What were 78s made of? - Part 1

  • An interesting discussion started up the other week on 78-L regarding what 78s were made from. Although as a general rule, most were made from shellac, it is also true to say that some were made of different materials. The discussion on 78-L brought up some interesting finds which I summated below:

    As one member of the list pointed out, a Wiki article suggested bakelite was used in the manufacture of 78s. The wiki suggested:

    "Until the advent of vinyl around the 1940s, most gramophone records were pressed from shellac compounds (although some were made from bakelite)" "Recording cylinders produced by the Edison Electric Company (now General Electric) and 78-rpm phonograph records were originally made of Bakelite. "

    A knowledgeable member of the list refuted some the wiki claims by stating:

    Edison's chemists produced a substance nearly identical to Bakelite (which was developed by Leo Bakeland just a few miles away and practically at the same time) that Edison named 'Condensite'. Both are phenolic resins derived from coal tar using phenolic acid ('phenol') as a solvent. The surfaces of Edison's 'Diamond Disc' records were made from this substance and comprised the playing surface. The Condensite was laminated to the record core, the core being composed of a mixture of wood flour (finely ground sawdust), hide glue as a binder, and later, clay, to resist moisture absorbtion. For a time, a thin layer of rubber was between the core and the surface, but this proved prone to delaminating and use was discontinued. During WWI, Edison's supply of phenol feom Germany's Bayer Pharaceutical was cut off due to Britain's naval blockade, so Edison began manufacturing his own. Within a short time, his company was supplying phenol to all the allied countries. However, his phenol was not as refined as Bayer's, consequently Diamond Discs produced during the WWI period have noisier surfaces than earlier and later examples. The wiki articles are also incorrect in saying that the records were produced by "the Edison Electric Co". Not true! They were produced by Thomas A. Edison, Inc. and many were marked "A Product Of The Edison Laboratories" on the label. Someone needs to edit the wiki articles!

    Another member of the list added more on the Edison manufacturing processes:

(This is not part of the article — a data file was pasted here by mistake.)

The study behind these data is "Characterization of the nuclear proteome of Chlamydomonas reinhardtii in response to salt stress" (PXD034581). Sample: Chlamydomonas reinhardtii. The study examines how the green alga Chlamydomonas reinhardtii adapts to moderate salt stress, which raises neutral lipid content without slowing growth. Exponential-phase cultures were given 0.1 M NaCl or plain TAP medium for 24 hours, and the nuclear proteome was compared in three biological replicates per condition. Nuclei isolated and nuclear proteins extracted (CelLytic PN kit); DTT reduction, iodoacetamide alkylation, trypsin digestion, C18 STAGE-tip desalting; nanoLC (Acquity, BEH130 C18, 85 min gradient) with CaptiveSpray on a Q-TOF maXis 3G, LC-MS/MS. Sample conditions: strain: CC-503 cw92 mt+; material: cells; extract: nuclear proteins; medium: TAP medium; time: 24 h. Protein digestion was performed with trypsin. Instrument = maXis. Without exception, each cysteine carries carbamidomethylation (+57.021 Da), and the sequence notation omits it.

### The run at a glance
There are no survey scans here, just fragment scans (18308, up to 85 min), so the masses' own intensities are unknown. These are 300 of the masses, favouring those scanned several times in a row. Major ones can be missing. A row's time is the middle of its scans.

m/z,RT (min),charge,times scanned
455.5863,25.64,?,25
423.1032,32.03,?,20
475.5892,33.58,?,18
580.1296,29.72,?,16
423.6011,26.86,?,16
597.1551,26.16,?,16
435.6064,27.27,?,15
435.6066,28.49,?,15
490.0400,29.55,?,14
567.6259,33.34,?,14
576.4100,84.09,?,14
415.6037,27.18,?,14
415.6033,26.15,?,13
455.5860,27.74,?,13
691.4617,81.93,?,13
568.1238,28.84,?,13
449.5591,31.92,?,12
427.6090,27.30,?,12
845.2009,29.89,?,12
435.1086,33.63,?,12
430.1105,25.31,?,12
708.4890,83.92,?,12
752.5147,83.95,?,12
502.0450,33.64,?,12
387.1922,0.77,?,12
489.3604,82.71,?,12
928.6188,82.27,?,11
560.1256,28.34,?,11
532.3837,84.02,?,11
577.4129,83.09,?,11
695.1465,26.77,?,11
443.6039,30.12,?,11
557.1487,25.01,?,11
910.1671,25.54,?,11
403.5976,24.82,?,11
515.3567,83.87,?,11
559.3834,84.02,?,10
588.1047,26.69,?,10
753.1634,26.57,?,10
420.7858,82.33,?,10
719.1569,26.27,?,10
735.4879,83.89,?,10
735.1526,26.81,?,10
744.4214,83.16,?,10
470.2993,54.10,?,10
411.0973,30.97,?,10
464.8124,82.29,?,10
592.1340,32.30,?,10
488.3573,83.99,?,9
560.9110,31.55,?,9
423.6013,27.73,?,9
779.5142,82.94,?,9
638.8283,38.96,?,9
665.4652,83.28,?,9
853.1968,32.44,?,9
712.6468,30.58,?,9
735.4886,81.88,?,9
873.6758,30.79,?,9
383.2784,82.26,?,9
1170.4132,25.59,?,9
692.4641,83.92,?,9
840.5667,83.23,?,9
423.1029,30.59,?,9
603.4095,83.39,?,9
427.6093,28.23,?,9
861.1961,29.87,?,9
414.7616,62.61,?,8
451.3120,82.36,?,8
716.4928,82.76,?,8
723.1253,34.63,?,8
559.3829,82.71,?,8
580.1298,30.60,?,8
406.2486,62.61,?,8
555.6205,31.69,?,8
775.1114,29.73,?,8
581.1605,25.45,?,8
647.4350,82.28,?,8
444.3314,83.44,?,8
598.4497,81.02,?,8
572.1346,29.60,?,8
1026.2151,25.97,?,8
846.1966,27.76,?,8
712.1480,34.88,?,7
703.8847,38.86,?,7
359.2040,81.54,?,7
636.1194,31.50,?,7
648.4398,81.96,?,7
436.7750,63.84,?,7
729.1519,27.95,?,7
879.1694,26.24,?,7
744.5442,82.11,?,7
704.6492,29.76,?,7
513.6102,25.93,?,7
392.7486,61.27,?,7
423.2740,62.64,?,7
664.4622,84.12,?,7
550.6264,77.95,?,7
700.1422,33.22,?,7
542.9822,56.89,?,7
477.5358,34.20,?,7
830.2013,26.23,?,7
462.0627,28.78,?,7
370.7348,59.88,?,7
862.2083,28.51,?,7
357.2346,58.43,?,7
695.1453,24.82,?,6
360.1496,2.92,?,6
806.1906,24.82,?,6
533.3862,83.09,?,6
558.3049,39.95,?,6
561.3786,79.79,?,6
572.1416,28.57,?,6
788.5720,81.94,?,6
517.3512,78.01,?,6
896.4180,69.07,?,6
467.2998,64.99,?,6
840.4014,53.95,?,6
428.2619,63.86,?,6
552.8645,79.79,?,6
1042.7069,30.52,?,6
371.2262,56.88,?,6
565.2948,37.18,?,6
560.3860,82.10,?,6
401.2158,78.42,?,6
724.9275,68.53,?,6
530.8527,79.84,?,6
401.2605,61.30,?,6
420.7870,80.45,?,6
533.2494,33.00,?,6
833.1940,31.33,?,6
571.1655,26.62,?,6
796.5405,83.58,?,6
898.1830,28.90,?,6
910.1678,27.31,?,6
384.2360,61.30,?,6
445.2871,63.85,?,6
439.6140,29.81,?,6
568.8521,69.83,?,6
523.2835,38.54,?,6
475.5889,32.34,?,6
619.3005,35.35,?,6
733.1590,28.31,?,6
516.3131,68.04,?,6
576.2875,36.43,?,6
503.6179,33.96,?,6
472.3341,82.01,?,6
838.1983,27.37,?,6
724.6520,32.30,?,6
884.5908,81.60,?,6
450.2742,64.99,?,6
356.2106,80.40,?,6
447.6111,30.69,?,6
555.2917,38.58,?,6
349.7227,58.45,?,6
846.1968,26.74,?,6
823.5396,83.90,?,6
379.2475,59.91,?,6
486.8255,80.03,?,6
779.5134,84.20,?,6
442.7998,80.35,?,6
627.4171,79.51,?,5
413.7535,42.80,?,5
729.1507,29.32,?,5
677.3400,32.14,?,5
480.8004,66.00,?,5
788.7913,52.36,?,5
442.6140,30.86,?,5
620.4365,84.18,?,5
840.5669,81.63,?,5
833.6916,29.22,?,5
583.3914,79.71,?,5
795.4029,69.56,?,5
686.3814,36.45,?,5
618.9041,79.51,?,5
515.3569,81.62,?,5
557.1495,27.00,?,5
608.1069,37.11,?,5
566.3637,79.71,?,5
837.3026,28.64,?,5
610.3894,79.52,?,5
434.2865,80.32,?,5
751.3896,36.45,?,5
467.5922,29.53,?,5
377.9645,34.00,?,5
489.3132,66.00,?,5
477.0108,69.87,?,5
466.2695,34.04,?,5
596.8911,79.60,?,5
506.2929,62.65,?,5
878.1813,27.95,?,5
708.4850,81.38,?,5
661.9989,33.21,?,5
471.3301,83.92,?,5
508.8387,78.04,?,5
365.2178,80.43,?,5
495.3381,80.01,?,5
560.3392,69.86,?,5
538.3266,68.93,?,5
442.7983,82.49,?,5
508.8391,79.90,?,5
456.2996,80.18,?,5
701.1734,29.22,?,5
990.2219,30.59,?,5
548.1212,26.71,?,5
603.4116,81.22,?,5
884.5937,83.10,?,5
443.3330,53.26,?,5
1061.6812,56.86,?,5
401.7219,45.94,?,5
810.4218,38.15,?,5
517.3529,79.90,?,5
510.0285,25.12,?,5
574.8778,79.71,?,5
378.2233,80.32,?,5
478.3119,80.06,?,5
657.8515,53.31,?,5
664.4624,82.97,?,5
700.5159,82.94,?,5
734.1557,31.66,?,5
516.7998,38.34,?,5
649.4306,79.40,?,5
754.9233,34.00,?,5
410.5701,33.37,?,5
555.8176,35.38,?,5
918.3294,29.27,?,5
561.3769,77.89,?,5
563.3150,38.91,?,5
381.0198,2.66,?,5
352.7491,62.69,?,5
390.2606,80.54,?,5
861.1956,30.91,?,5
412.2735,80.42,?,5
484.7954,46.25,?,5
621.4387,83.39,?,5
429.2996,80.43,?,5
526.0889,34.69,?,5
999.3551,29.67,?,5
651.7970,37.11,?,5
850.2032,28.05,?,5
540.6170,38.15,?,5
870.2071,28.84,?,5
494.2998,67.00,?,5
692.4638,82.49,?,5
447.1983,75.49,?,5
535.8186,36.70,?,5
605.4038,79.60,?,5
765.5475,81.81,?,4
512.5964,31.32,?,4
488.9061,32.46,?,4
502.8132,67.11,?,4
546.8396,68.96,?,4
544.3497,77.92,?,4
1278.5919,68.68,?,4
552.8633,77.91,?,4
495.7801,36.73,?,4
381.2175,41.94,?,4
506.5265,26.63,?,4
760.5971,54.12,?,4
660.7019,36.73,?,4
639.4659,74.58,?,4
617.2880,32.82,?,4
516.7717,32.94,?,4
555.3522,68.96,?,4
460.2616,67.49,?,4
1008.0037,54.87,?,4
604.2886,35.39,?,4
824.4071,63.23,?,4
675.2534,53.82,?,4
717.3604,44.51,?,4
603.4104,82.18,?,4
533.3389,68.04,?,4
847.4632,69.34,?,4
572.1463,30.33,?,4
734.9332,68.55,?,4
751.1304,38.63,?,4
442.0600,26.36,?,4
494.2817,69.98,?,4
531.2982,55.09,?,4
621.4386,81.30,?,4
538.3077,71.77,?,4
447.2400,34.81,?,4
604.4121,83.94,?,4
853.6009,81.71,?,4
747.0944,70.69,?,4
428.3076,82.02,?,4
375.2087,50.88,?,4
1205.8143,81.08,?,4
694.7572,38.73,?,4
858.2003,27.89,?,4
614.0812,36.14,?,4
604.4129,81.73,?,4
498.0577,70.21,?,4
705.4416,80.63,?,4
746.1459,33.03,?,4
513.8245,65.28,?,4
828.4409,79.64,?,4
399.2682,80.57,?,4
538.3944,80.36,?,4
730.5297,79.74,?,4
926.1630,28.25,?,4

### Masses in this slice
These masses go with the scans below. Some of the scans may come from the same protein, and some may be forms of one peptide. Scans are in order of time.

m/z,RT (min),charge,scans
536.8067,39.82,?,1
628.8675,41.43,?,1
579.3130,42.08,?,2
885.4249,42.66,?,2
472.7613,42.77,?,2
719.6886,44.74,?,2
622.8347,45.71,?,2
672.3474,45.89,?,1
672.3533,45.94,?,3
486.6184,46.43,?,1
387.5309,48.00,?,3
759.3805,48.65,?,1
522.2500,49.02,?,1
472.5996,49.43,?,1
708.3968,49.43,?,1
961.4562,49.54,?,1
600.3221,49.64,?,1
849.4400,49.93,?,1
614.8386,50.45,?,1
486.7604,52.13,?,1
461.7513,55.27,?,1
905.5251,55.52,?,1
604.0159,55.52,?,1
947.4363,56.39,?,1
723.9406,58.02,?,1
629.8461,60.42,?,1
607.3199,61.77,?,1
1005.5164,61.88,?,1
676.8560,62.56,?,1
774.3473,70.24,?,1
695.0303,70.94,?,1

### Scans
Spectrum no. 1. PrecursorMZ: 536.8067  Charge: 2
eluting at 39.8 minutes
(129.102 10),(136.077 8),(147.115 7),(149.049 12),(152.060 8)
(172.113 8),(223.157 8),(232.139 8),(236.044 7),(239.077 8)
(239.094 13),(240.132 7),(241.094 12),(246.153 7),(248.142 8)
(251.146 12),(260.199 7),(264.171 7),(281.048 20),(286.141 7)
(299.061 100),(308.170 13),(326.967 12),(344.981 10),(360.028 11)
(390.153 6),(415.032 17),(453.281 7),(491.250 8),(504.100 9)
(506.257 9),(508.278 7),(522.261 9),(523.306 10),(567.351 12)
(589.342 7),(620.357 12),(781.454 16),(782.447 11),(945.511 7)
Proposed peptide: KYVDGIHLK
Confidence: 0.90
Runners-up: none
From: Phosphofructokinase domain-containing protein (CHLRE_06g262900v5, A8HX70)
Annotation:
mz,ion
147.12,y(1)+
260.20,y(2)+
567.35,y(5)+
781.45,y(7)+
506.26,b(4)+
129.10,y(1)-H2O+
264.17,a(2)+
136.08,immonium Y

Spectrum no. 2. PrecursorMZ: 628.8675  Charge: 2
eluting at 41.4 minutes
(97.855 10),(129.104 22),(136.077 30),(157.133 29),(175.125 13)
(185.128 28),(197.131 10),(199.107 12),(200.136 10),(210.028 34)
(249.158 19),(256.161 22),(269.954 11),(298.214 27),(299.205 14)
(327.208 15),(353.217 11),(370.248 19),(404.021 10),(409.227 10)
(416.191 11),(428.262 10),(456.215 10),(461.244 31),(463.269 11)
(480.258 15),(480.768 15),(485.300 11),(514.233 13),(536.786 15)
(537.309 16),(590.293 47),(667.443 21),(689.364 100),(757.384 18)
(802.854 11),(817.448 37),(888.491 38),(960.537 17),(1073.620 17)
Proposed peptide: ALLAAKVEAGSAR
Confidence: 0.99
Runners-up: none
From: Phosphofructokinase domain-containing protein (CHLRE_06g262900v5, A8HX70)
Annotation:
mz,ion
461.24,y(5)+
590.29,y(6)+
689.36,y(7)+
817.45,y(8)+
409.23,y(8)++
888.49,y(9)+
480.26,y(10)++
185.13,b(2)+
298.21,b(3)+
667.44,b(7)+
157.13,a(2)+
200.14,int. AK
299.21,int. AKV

Polyvinyl chloride was developed in the 1930s, and was used for pressing transcriptions almost immediately. It wasn't used for commercially released records until the late 1940s. Very early cylinders were a kind of wax compound, but by the 1890s a harder compound Edison came to describe as a 'metallic soap' was used. The Lambert company was one of the first to use celluloid to mould his cylinders from (these cylinders had a cardboard core), and Edison began using celluloid for his Blue Amberol cylinders (using a plaster of Paris core).

    As Beil points out on the 78-L list, Berliner had a slightly different record manufacturing process:

    I do want to add that Berliner used celluloid for his discs in the early 1890s before shellac -- possibly by 1889 but definitely in 1892 thru 94. There should be some additional research done on whether Berliner really used hard rubber at all. I tend to think that some might have mistaken the celluloid pressings for hard rubber because hard rubber is mentioned in passing in a Berliner letter (I think). I seem to think that he might have experimented in having pressings made but found them lacking. I believe also that the Dethlefson and Frow books detail that the earliest Diamond Discs are also surfaced with celluloid, which they called the transfer sheet process. I had not heard the explanation that this was really rubber coated with condensite. Can we have a reference? Also, in addition to the coreless Lambert celluloids, the cardboard cored Indistructibles and the plaster cored Edison Blue Amberols, there also were the U.S. Everlasting cylinders which had some sort of hard tar core.

    Another source from the list found a website which stated something different in relation to Berliner record manufacture...


    "These records are not made of shellac like records made later, but of gutta-percha: an inelastic compressed and vulcanized natural latex or rubber isolated from the sap of several species of tropical tree, but mainly from Palaquium gutta. They are pressed from metallic matrixes" BTW, please notice that perfect sound on this sample: http://www.archeophone.org/Berliner5inch/berliner-532.php I really don't know what Berliner used to record his own voice, but this sounds almost like electrically recorded to me. I'll follow this interesting discussion up with a further post soon.